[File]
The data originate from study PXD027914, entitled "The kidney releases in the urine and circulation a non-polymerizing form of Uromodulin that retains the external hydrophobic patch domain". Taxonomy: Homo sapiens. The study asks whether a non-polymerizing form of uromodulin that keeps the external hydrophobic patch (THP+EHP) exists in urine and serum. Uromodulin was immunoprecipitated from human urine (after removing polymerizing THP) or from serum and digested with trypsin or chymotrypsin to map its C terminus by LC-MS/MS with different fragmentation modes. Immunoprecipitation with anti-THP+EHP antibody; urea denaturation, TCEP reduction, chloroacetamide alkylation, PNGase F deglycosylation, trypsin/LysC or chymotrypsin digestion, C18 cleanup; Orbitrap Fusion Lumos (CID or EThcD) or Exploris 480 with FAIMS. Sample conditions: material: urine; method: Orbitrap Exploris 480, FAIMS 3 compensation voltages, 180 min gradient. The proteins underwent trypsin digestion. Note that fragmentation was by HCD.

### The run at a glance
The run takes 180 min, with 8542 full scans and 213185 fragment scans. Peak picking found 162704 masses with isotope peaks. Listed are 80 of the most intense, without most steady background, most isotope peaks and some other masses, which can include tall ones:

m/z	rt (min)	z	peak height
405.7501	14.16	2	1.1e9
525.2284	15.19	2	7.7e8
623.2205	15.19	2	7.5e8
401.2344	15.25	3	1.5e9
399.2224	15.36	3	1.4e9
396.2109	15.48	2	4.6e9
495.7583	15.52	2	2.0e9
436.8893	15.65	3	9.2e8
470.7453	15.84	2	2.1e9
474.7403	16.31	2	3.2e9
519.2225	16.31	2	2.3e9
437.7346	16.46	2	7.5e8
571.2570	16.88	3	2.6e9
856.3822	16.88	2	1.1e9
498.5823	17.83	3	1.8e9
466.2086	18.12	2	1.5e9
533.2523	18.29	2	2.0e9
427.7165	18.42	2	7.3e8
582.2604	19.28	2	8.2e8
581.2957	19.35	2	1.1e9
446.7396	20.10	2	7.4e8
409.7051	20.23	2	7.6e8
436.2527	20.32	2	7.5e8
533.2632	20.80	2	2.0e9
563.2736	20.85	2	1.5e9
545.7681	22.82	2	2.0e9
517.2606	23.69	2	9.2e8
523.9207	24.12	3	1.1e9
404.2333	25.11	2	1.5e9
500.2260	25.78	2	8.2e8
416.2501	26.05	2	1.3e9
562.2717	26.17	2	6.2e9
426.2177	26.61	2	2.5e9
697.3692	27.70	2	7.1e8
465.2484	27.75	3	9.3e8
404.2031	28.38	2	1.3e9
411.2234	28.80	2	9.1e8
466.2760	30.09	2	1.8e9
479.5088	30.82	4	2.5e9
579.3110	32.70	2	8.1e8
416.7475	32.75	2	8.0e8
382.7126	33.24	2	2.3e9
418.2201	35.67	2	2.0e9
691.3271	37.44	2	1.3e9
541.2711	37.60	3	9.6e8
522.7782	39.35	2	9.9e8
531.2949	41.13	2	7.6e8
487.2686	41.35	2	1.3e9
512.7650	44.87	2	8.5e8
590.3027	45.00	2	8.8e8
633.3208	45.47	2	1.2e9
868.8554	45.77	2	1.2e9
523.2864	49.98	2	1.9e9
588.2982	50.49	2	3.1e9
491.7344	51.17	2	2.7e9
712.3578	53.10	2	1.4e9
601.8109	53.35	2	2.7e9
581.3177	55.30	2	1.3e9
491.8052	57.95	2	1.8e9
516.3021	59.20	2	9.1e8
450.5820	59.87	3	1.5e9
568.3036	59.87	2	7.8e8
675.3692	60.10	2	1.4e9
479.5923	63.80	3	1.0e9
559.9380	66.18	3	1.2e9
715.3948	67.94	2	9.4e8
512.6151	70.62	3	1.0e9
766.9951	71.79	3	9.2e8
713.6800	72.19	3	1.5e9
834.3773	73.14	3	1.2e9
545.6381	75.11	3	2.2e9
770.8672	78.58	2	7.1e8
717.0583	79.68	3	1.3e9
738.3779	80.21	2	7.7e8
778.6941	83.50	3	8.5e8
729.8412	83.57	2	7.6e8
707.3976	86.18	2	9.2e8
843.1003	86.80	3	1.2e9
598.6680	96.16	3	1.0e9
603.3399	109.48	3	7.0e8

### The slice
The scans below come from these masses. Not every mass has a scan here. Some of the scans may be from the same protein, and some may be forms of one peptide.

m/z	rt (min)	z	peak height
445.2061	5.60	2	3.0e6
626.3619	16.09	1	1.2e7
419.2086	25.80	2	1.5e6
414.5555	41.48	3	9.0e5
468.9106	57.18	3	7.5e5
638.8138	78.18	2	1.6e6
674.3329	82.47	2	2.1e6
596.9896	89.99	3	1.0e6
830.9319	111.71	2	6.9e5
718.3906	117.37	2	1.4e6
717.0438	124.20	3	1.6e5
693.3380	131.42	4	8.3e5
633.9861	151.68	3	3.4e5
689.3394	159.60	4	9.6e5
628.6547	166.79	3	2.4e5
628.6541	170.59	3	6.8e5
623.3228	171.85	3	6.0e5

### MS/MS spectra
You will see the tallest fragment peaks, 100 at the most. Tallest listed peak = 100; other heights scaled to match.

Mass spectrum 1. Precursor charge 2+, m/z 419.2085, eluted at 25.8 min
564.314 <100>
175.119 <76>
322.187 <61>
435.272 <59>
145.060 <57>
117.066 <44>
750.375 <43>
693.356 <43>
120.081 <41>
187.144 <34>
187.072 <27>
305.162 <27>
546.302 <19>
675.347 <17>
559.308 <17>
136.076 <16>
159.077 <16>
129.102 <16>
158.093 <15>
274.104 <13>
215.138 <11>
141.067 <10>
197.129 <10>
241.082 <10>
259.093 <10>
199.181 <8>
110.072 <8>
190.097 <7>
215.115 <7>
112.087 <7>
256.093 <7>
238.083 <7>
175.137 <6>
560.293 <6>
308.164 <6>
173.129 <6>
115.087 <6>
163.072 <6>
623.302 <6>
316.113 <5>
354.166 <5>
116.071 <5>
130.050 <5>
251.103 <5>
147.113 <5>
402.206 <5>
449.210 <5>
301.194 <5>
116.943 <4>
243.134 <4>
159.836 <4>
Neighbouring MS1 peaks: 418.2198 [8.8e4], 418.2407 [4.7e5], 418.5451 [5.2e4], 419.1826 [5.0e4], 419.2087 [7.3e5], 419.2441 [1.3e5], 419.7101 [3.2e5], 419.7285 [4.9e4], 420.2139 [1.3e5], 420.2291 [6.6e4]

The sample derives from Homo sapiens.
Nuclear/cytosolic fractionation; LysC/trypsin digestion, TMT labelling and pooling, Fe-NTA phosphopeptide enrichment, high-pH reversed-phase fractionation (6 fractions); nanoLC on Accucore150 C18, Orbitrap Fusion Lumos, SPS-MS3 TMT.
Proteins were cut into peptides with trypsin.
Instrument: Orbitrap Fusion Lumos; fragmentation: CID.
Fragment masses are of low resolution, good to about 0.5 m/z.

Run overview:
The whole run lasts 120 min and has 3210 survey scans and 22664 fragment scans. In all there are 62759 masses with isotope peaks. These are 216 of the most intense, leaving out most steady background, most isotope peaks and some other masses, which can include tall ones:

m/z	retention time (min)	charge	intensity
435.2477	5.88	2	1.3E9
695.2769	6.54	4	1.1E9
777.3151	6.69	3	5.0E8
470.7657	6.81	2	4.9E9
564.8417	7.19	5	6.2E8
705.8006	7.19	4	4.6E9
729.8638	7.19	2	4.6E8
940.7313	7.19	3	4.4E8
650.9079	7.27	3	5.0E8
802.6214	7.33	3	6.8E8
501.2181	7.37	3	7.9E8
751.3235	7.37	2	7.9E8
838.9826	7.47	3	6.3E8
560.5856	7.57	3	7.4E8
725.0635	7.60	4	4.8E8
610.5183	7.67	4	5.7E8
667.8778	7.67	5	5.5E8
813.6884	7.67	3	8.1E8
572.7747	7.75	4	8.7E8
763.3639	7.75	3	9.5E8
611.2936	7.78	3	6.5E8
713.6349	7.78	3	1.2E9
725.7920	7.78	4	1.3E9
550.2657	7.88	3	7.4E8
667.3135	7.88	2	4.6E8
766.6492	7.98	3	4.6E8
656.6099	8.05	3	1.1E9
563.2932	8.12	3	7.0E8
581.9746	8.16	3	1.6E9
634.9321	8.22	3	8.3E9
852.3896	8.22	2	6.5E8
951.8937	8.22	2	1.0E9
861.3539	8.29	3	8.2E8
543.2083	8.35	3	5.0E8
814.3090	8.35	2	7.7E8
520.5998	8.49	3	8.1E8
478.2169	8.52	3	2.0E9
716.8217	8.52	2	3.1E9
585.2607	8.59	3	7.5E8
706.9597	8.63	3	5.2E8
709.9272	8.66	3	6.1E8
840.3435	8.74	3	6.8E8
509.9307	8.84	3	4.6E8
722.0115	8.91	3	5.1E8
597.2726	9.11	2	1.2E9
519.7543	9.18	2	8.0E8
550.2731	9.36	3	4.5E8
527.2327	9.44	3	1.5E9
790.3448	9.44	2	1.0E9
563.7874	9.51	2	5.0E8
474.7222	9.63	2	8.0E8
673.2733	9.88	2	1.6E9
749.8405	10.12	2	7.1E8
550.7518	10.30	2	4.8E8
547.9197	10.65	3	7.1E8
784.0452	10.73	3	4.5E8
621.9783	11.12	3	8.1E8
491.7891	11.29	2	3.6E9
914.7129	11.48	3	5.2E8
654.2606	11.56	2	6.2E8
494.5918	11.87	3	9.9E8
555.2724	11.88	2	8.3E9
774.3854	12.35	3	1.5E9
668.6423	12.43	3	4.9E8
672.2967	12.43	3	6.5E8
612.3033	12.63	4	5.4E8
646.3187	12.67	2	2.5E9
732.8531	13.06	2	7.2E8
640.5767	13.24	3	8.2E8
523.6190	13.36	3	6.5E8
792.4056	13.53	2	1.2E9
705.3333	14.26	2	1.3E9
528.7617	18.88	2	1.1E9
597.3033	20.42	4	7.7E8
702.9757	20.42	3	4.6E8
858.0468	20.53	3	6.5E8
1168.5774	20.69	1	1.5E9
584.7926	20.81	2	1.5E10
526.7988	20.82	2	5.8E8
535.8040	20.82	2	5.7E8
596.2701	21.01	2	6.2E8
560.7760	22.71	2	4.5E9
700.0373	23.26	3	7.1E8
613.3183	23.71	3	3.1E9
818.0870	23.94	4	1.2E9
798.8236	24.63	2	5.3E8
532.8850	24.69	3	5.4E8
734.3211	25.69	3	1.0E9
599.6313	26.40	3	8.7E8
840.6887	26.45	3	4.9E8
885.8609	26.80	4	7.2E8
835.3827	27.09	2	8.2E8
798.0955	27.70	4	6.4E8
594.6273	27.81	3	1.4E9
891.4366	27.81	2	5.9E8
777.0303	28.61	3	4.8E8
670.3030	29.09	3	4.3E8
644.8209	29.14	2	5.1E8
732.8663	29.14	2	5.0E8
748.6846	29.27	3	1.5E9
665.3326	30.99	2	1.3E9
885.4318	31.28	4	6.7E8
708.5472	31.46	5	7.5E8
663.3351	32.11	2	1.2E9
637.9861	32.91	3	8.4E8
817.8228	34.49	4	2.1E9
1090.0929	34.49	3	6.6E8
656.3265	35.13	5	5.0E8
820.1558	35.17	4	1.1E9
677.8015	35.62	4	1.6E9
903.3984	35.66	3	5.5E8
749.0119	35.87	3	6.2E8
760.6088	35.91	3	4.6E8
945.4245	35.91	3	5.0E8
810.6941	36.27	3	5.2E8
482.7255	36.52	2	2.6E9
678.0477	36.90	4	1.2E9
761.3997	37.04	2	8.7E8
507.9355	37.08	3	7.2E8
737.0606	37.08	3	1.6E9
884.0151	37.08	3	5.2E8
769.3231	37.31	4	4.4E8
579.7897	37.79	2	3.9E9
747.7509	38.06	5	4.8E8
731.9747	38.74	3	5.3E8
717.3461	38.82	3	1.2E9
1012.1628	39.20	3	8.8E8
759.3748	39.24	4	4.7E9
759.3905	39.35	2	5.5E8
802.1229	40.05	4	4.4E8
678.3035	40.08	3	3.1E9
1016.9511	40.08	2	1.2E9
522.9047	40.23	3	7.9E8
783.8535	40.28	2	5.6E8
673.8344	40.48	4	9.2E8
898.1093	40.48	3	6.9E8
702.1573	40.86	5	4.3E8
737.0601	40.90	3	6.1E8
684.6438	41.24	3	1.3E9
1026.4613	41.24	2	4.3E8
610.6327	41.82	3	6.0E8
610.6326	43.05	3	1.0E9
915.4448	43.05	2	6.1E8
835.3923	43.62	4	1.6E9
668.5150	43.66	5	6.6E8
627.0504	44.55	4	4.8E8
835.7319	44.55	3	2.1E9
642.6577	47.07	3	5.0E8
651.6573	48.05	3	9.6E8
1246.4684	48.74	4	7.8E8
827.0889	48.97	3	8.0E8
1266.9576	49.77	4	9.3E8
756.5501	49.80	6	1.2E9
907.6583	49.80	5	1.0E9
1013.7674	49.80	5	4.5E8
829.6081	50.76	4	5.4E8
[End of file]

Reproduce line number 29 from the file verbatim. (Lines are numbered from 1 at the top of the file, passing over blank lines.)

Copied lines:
563.2736	20.85	2	1.5e9